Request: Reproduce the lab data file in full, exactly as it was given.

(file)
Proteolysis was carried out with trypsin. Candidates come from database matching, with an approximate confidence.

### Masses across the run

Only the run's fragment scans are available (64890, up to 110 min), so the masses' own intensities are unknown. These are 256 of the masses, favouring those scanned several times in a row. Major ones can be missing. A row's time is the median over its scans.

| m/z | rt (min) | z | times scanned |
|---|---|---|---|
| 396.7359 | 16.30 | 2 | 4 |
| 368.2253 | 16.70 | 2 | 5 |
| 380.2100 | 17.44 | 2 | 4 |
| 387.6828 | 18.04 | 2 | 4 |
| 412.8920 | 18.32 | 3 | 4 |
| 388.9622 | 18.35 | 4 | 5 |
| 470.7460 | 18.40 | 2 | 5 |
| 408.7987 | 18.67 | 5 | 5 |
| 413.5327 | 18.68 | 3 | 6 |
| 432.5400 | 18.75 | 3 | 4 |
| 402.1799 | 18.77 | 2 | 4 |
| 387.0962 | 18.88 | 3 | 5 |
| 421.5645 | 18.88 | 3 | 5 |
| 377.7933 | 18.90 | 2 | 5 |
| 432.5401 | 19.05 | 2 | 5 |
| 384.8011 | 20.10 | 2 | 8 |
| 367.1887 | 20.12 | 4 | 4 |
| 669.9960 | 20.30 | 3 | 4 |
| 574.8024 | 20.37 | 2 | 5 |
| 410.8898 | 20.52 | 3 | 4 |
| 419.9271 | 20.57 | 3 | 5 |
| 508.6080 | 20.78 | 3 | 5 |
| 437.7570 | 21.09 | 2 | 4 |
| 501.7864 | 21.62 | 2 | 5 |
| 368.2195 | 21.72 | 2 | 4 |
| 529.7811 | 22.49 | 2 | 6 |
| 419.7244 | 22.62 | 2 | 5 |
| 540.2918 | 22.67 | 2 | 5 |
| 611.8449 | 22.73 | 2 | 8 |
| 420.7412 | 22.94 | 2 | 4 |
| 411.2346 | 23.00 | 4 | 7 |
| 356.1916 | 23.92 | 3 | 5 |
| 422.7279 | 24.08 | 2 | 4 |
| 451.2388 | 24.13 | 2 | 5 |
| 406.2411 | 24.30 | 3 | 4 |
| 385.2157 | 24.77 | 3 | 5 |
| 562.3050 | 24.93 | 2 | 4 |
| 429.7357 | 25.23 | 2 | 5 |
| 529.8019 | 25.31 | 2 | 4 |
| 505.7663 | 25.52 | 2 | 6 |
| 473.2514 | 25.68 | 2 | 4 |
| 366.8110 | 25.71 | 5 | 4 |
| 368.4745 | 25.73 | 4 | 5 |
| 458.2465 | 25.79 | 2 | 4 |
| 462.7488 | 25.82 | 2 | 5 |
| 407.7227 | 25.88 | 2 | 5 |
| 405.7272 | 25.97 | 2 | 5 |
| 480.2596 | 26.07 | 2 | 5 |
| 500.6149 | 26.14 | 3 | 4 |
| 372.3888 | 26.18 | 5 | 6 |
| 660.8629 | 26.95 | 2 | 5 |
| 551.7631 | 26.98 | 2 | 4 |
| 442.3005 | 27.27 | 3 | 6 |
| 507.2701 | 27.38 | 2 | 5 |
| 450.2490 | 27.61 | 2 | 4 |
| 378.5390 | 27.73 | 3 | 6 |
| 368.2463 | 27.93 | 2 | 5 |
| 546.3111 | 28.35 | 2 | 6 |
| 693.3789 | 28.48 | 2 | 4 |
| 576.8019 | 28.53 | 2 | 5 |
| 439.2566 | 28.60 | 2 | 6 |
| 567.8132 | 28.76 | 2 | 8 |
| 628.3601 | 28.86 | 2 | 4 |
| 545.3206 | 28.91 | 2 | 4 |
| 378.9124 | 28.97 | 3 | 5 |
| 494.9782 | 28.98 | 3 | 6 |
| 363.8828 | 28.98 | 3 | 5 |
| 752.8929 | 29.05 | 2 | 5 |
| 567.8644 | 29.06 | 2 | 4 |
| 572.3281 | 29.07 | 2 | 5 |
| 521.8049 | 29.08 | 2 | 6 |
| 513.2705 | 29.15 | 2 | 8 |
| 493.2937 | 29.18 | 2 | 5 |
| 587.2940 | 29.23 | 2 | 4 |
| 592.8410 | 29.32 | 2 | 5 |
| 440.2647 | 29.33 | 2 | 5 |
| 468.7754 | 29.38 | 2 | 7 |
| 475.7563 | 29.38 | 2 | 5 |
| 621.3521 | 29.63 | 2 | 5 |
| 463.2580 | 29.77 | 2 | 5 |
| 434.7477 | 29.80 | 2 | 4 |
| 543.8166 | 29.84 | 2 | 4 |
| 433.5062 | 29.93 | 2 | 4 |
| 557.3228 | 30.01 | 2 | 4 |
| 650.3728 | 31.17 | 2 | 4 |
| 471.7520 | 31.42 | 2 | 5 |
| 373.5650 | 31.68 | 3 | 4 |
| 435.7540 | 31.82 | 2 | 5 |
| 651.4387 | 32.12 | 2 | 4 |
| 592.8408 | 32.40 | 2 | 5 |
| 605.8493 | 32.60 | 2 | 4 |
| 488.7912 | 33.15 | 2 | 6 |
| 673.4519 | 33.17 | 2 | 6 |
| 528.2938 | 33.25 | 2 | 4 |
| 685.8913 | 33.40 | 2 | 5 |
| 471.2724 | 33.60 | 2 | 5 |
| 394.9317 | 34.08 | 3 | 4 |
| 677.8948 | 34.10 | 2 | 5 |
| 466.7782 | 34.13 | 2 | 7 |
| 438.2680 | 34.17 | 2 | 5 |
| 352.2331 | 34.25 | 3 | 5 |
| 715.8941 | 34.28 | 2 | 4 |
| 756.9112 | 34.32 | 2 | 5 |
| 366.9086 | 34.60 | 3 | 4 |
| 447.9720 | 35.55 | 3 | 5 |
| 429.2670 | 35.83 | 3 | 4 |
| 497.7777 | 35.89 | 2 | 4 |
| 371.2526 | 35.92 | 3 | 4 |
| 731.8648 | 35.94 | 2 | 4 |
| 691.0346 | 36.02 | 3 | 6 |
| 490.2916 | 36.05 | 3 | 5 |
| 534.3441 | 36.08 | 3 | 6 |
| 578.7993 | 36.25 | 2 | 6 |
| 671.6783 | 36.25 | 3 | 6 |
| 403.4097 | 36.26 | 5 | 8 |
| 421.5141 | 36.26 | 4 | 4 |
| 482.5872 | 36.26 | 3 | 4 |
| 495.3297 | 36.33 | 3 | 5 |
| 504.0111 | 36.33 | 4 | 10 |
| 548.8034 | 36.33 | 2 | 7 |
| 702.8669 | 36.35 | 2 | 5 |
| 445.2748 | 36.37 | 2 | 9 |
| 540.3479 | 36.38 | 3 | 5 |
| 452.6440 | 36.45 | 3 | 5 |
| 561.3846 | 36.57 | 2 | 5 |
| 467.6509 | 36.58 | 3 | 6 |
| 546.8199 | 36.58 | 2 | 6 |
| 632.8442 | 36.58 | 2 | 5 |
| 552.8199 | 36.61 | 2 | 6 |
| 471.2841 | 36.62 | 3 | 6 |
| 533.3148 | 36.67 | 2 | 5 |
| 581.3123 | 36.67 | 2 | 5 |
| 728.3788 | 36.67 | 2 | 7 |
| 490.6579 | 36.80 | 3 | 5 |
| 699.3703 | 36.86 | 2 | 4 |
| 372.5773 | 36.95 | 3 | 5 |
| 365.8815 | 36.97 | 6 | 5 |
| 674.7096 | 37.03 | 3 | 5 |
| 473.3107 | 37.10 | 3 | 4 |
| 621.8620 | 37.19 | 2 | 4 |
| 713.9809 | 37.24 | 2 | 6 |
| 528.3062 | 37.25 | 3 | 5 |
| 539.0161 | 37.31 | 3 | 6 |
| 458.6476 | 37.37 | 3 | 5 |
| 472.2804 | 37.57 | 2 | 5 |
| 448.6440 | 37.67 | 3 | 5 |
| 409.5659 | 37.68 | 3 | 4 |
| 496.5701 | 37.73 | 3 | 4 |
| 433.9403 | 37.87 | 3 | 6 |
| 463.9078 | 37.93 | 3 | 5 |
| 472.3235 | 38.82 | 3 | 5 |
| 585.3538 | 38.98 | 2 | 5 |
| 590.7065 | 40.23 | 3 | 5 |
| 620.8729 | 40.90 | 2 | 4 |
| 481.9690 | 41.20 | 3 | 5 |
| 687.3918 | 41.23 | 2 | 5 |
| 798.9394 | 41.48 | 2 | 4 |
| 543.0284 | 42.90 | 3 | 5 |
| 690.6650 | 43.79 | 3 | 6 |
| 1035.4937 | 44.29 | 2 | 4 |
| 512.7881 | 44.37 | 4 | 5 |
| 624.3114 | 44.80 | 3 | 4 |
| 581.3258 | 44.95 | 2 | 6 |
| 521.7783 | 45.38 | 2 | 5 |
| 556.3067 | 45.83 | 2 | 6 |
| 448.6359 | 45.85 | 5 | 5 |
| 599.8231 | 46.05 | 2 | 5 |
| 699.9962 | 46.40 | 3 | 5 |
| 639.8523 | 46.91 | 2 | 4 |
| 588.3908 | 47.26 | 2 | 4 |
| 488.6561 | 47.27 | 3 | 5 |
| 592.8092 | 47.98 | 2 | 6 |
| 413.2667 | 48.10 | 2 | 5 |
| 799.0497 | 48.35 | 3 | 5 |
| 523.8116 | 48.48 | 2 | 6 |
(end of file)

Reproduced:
Proteolysis was carried out with trypsin. Candidates come from database matching, with an approximate confidence.

### Masses across the run

Only the run's fragment scans are available (64890, up to 110 min), so the masses' own intensities are unknown. These are 256 of the masses, favouring those scanned several times in a row. Major ones can be missing. A row's time is the median over its scans.

| m/z | rt (min) | z | times scanned |
|---|---|---|---|
| 396.7359 | 16.30 | 2 | 4 |
| 368.2253 | 16.70 | 2 | 5 |
| 380.2100 | 17.44 | 2 | 4 |
| 387.6828 | 18.04 | 2 | 4 |
| 412.8920 | 18.32 | 3 | 4 |
| 388.9622 | 18.35 | 4 | 5 |
| 470.7460 | 18.40 | 2 | 5 |
| 408.7987 | 18.67 | 5 | 5 |
| 413.5327 | 18.68 | 3 | 6 |
| 432.5400 | 18.75 | 3 | 4 |
| 402.1799 | 18.77 | 2 | 4 |
| 387.0962 | 18.88 | 3 | 5 |
| 421.5645 | 18.88 | 3 | 5 |
| 377.7933 | 18.90 | 2 | 5 |
| 432.5401 | 19.05 | 2 | 5 |
| 384.8011 | 20.10 | 2 | 8 |
| 367.1887 | 20.12 | 4 | 4 |
| 669.9960 | 20.30 | 3 | 4 |
| 574.8024 | 20.37 | 2 | 5 |
| 410.8898 | 20.52 | 3 | 4 |
| 419.9271 | 20.57 | 3 | 5 |
| 508.6080 | 20.78 | 3 | 5 |
| 437.7570 | 21.09 | 2 | 4 |
| 501.7864 | 21.62 | 2 | 5 |
| 368.2195 | 21.72 | 2 | 4 |
| 529.7811 | 22.49 | 2 | 6 |
| 419.7244 | 22.62 | 2 | 5 |
| 540.2918 | 22.67 | 2 | 5 |
| 611.8449 | 22.73 | 2 | 8 |
| 420.7412 | 22.94 | 2 | 4 |
| 411.2346 | 23.00 | 4 | 7 |
| 356.1916 | 23.92 | 3 | 5 |
| 422.7279 | 24.08 | 2 | 4 |
| 451.2388 | 24.13 | 2 | 5 |
| 406.2411 | 24.30 | 3 | 4 |
| 385.2157 | 24.77 | 3 | 5 |
| 562.3050 | 24.93 | 2 | 4 |
| 429.7357 | 25.23 | 2 | 5 |
| 529.8019 | 25.31 | 2 | 4 |
| 505.7663 | 25.52 | 2 | 6 |
| 473.2514 | 25.68 | 2 | 4 |
| 366.8110 | 25.71 | 5 | 4 |
| 368.4745 | 25.73 | 4 | 5 |
| 458.2465 | 25.79 | 2 | 4 |
| 462.7488 | 25.82 | 2 | 5 |
| 407.7227 | 25.88 | 2 | 5 |
| 405.7272 | 25.97 | 2 | 5 |
| 480.2596 | 26.07 | 2 | 5 |
| 500.6149 | 26.14 | 3 | 4 |
| 372.3888 | 26.18 | 5 | 6 |
| 660.8629 | 26.95 | 2 | 5 |
| 551.7631 | 26.98 | 2 | 4 |
| 442.3005 | 27.27 | 3 | 6 |
| 507.2701 | 27.38 | 2 | 5 |
| 450.2490 | 27.61 | 2 | 4 |
| 378.5390 | 27.73 | 3 | 6 |
| 368.2463 | 27.93 | 2 | 5 |
| 546.3111 | 28.35 | 2 | 6 |
| 693.3789 | 28.48 | 2 | 4 |
| 576.8019 | 28.53 | 2 | 5 |
| 439.2566 | 28.60 | 2 | 6 |
| 567.8132 | 28.76 | 2 | 8 |
| 628.3601 | 28.86 | 2 | 4 |
| 545.3206 | 28.91 | 2 | 4 |
| 378.9124 | 28.97 | 3 | 5 |
| 494.9782 | 28.98 | 3 | 6 |
| 363.8828 | 28.98 | 3 | 5 |
| 752.8929 | 29.05 | 2 | 5 |
| 567.8644 | 29.06 | 2 | 4 |
| 572.3281 | 29.07 | 2 | 5 |
| 521.8049 | 29.08 | 2 | 6 |
| 513.2705 | 29.15 | 2 | 8 |
| 493.2937 | 29.18 | 2 | 5 |
| 587.2940 | 29.23 | 2 | 4 |
| 592.8410 | 29.32 | 2 | 5 |
| 440.2647 | 29.33 | 2 | 5 |
| 468.7754 | 29.38 | 2 | 7 |
| 475.7563 | 29.38 | 2 | 5 |
| 621.3521 | 29.63 | 2 | 5 |
| 463.2580 | 29.77 | 2 | 5 |
| 434.7477 | 29.80 | 2 | 4 |
| 543.8166 | 29.84 | 2 | 4 |
| 433.5062 | 29.93 | 2 | 4 |
| 557.3228 | 30.01 | 2 | 4 |
| 650.3728 | 31.17 | 2 | 4 |
| 471.7520 | 31.42 | 2 | 5 |
| 373.5650 | 31.68 | 3 | 4 |
| 435.7540 | 31.82 | 2 | 5 |
| 651.4387 | 32.12 | 2 | 4 |
| 592.8408 | 32.40 | 2 | 5 |
| 605.8493 | 32.60 | 2 | 4 |
| 488.7912 | 33.15 | 2 | 6 |
| 673.4519 | 33.17 | 2 | 6 |
| 528.2938 | 33.25 | 2 | 4 |
| 685.8913 | 33.40 | 2 | 5 |
| 471.2724 | 33.60 | 2 | 5 |
| 394.9317 | 34.08 | 3 | 4 |
| 677.8948 | 34.10 | 2 | 5 |
| 466.7782 | 34.13 | 2 | 7 |
| 438.2680 | 34.17 | 2 | 5 |
| 352.2331 | 34.25 | 3 | 5 |
| 715.8941 | 34.28 | 2 | 4 |
| 756.9112 | 34.32 | 2 | 5 |
| 366.9086 | 34.60 | 3 | 4 |
| 447.9720 | 35.55 | 3 | 5 |
| 429.2670 | 35.83 | 3 | 4 |
| 497.7777 | 35.89 | 2 | 4 |
| 371.2526 | 35.92 | 3 | 4 |
| 731.8648 | 35.94 | 2 | 4 |
| 691.0346 | 36.02 | 3 | 6 |
| 490.2916 | 36.05 | 3 | 5 |
| 534.3441 | 36.08 | 3 | 6 |
| 578.7993 | 36.25 | 2 | 6 |
| 671.6783 | 36.25 | 3 | 6 |
| 403.4097 | 36.26 | 5 | 8 |
| 421.5141 | 36.26 | 4 | 4 |
| 482.5872 | 36.26 | 3 | 4 |
| 495.3297 | 36.33 | 3 | 5 |
| 504.0111 | 36.33 | 4 | 10 |
| 548.8034 | 36.33 | 2 | 7 |
| 702.8669 | 36.35 | 2 | 5 |
| 445.2748 | 36.37 | 2 | 9 |
| 540.3479 | 36.38 | 3 | 5 |
| 452.6440 | 36.45 | 3 | 5 |
| 561.3846 | 36.57 | 2 | 5 |
| 467.6509 | 36.58 | 3 | 6 |
| 546.8199 | 36.58 | 2 | 6 |
| 632.8442 | 36.58 | 2 | 5 |
| 552.8199 | 36.61 | 2 | 6 |
| 471.2841 | 36.62 | 3 | 6 |
| 533.3148 | 36.67 | 2 | 5 |
| 581.3123 | 36.67 | 2 | 5 |
| 728.3788 | 36.67 | 2 | 7 |
| 490.6579 | 36.80 | 3 | 5 |
| 699.3703 | 36.86 | 2 | 4 |
| 372.5773 | 36.95 | 3 | 5 |
| 365.8815 | 36.97 | 6 | 5 |
| 674.7096 | 37.03 | 3 | 5 |
| 473.3107 | 37.10 | 3 | 4 |
| 621.8620 | 37.19 | 2 | 4 |
| 713.9809 | 37.24 | 2 | 6 |
| 528.3062 | 37.25 | 3 | 5 |
| 539.0161 | 37.31 | 3 | 6 |
| 458.6476 | 37.37 | 3 | 5 |
| 472.2804 | 37.57 | 2 | 5 |
| 448.6440 | 37.67 | 3 | 5 |
| 409.5659 | 37.68 | 3 | 4 |
| 496.5701 | 37.73 | 3 | 4 |
| 433.9403 | 37.87 | 3 | 6 |
| 463.9078 | 37.93 | 3 | 5 |
| 472.3235 | 38.82 | 3 | 5 |
| 585.3538 | 38.98 | 2 | 5 |
| 590.7065 | 40.23 | 3 | 5 |
| 620.8729 | 40.90 | 2 | 4 |
| 481.9690 | 41.20 | 3 | 5 |
| 687.3918 | 41.23 | 2 | 5 |
| 798.9394 | 41.48 | 2 | 4 |
| 543.0284 | 42.90 | 3 | 5 |
| 690.6650 | 43.79 | 3 | 6 |
| 1035.4937 | 44.29 | 2 | 4 |
| 512.7881 | 44.37 | 4 | 5 |
| 624.3114 | 44.80 | 3 | 4 |
| 581.3258 | 44.95 | 2 | 6 |
| 521.7783 | 45.38 | 2 | 5 |
| 556.3067 | 45.83 | 2 | 6 |
| 448.6359 | 45.85 | 5 | 5 |
| 599.8231 | 46.05 | 2 | 5 |
| 699.9962 | 46.40 | 3 | 5 |
| 639.8523 | 46.91 | 2 | 4 |
| 588.3908 | 47.26 | 2 | 4 |
| 488.6561 | 47.27 | 3 | 5 |
| 592.8092 | 47.98 | 2 | 6 |
| 413.2667 | 48.10 | 2 | 5 |
| 799.0497 | 48.35 | 3 | 5 |
| 523.8116 | 48.48 | 2 | 6 |